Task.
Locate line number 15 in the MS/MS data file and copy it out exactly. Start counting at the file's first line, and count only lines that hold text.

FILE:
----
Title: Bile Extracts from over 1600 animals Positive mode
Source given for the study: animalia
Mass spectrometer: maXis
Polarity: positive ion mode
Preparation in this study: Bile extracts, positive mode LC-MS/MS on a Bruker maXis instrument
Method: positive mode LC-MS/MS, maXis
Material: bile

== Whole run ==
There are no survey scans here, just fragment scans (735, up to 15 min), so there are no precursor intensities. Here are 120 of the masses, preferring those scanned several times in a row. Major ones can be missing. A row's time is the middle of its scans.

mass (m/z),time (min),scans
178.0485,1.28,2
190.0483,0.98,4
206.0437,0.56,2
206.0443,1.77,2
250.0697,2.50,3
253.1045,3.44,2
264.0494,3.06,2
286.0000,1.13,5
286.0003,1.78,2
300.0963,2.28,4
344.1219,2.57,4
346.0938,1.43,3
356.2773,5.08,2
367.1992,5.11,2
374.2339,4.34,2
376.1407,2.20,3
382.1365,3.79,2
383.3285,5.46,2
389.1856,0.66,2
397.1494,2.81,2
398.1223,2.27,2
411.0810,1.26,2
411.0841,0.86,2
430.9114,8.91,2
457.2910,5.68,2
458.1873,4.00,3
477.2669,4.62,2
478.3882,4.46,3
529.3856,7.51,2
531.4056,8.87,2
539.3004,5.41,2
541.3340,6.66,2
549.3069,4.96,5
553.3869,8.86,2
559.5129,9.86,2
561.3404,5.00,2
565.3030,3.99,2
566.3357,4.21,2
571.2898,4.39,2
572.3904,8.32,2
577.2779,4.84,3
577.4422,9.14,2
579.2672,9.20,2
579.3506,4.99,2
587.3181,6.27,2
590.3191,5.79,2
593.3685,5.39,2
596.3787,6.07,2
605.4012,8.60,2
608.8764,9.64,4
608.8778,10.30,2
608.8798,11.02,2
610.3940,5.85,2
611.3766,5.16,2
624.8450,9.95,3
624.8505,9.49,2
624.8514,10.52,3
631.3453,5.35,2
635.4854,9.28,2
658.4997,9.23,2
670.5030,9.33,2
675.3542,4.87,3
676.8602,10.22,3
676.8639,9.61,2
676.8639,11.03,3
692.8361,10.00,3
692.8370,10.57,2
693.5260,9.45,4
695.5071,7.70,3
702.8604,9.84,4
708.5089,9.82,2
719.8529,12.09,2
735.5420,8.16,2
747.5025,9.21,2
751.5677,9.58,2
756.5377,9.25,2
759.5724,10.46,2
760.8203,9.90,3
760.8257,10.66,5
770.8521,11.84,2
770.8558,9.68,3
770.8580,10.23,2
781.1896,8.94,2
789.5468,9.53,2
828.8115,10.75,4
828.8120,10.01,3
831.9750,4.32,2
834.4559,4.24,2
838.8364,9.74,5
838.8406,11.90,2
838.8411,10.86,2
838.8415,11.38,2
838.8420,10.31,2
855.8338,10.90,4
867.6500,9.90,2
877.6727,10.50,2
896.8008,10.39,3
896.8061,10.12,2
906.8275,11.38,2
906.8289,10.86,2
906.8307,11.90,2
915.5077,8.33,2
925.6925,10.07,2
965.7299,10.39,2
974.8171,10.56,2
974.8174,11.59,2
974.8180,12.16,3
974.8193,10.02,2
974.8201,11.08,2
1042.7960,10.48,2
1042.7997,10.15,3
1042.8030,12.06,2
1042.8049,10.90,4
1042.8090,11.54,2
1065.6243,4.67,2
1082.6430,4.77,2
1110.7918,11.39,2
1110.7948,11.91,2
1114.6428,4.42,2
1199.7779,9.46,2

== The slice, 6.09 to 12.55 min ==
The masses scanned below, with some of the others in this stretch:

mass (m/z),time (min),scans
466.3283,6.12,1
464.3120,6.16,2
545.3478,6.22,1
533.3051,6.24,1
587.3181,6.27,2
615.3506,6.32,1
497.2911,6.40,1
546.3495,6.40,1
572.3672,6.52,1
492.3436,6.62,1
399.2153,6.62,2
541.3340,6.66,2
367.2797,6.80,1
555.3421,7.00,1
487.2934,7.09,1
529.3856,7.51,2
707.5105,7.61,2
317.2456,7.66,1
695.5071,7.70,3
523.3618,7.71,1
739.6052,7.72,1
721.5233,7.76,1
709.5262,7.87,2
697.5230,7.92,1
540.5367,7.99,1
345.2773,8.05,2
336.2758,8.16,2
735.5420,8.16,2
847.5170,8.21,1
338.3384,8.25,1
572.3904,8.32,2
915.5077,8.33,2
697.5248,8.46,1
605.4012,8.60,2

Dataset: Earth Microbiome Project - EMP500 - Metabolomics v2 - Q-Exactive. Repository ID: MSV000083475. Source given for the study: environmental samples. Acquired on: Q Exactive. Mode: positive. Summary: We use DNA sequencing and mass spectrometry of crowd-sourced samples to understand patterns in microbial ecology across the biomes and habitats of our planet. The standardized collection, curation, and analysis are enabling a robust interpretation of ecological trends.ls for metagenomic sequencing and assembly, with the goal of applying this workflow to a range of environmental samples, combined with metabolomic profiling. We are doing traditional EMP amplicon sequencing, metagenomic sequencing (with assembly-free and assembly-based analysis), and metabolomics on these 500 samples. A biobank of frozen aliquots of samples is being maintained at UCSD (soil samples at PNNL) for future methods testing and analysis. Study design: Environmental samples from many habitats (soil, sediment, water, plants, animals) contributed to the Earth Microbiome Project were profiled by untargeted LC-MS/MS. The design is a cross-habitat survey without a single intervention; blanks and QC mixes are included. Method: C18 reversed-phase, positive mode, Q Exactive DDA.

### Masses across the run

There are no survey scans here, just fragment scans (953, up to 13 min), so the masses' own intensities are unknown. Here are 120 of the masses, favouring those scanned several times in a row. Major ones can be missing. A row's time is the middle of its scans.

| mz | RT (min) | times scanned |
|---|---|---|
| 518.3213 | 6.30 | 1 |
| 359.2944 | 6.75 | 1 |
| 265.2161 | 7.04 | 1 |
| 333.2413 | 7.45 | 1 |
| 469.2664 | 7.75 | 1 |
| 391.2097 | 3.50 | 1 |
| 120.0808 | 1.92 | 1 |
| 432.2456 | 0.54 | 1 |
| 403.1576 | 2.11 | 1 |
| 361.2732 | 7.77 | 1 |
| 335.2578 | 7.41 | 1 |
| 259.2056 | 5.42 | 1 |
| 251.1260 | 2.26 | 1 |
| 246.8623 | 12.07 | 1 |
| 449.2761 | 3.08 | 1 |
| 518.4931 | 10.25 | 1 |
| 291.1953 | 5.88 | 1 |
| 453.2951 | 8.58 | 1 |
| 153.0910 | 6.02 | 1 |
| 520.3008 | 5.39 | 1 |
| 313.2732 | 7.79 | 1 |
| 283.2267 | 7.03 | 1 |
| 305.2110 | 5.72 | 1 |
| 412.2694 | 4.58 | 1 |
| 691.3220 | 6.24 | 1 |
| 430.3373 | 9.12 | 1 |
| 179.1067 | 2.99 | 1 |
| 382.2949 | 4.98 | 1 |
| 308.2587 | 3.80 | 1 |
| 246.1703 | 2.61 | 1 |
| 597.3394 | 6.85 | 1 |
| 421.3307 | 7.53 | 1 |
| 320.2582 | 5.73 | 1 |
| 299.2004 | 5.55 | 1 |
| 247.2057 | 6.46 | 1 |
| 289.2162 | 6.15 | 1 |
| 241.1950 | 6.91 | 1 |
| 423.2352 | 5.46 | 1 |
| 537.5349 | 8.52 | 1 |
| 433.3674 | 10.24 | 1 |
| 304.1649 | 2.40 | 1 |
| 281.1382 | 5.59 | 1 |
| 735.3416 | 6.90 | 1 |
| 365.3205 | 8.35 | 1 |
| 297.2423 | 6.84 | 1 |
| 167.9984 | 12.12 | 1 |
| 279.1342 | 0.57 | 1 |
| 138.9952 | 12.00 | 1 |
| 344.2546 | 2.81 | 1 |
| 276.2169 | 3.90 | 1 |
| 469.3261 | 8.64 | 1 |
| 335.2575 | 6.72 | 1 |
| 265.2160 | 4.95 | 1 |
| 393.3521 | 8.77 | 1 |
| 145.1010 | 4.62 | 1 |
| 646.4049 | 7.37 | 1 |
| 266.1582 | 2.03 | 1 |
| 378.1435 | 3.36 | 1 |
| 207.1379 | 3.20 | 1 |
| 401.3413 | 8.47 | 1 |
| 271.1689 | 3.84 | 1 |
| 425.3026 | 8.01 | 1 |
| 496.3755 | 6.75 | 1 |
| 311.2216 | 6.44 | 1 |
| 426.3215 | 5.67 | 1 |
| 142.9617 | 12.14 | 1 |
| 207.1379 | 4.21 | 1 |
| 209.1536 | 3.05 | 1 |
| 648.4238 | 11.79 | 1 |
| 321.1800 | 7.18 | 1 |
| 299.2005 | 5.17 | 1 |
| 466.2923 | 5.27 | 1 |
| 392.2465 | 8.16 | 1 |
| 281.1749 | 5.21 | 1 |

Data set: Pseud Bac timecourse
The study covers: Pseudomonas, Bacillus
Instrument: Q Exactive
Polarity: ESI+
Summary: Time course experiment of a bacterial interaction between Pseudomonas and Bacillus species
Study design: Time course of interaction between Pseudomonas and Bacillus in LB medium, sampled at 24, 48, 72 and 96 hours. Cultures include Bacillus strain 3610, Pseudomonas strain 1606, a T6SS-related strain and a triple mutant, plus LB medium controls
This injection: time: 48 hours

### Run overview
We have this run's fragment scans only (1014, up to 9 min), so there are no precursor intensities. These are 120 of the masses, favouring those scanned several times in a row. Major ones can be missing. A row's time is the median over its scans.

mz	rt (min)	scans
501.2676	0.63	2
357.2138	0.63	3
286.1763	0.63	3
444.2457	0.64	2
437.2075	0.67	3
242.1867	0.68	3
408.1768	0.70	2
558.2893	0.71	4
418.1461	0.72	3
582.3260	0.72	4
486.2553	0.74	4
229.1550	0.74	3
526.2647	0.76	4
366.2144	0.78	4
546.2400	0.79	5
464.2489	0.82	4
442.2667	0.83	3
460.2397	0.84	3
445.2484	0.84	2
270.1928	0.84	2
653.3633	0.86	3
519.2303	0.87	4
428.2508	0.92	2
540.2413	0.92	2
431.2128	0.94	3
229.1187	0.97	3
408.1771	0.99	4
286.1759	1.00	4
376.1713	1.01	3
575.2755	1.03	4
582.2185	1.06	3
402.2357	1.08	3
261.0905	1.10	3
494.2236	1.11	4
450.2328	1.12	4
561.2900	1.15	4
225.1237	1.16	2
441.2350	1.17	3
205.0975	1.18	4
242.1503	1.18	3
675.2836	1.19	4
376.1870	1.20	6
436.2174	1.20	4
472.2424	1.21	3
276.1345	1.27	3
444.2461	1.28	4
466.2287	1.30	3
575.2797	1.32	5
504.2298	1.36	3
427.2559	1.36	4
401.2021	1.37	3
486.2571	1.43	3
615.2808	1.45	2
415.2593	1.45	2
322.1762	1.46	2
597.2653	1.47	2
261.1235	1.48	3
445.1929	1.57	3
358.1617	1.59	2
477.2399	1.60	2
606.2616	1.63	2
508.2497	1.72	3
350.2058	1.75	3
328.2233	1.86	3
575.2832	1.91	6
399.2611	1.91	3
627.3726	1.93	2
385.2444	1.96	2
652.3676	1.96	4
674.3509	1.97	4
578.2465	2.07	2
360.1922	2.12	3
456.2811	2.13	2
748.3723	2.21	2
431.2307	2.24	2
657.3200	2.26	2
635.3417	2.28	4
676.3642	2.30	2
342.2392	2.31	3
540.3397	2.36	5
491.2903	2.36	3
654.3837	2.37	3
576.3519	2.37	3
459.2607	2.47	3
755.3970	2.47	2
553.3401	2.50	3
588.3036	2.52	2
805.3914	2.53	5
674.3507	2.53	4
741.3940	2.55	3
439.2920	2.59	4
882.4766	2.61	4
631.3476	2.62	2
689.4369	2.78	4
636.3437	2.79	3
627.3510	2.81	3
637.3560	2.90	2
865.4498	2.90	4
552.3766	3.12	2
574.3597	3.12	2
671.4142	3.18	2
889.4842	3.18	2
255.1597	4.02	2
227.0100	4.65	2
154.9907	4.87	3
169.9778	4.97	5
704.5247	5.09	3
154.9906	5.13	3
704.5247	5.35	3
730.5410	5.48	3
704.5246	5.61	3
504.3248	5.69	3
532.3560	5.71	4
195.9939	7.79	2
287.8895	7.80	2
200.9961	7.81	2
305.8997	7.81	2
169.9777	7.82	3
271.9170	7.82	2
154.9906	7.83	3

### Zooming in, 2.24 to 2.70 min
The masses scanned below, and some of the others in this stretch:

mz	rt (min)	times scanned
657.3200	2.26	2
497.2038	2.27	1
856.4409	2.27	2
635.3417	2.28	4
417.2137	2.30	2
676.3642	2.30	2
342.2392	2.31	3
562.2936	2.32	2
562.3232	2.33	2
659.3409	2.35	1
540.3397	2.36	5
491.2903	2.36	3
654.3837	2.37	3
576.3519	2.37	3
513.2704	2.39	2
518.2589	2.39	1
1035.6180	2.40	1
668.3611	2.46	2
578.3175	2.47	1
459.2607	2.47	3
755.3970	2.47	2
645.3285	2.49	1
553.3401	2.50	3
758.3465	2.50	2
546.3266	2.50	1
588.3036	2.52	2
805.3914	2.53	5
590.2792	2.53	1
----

250.0697,2.50,3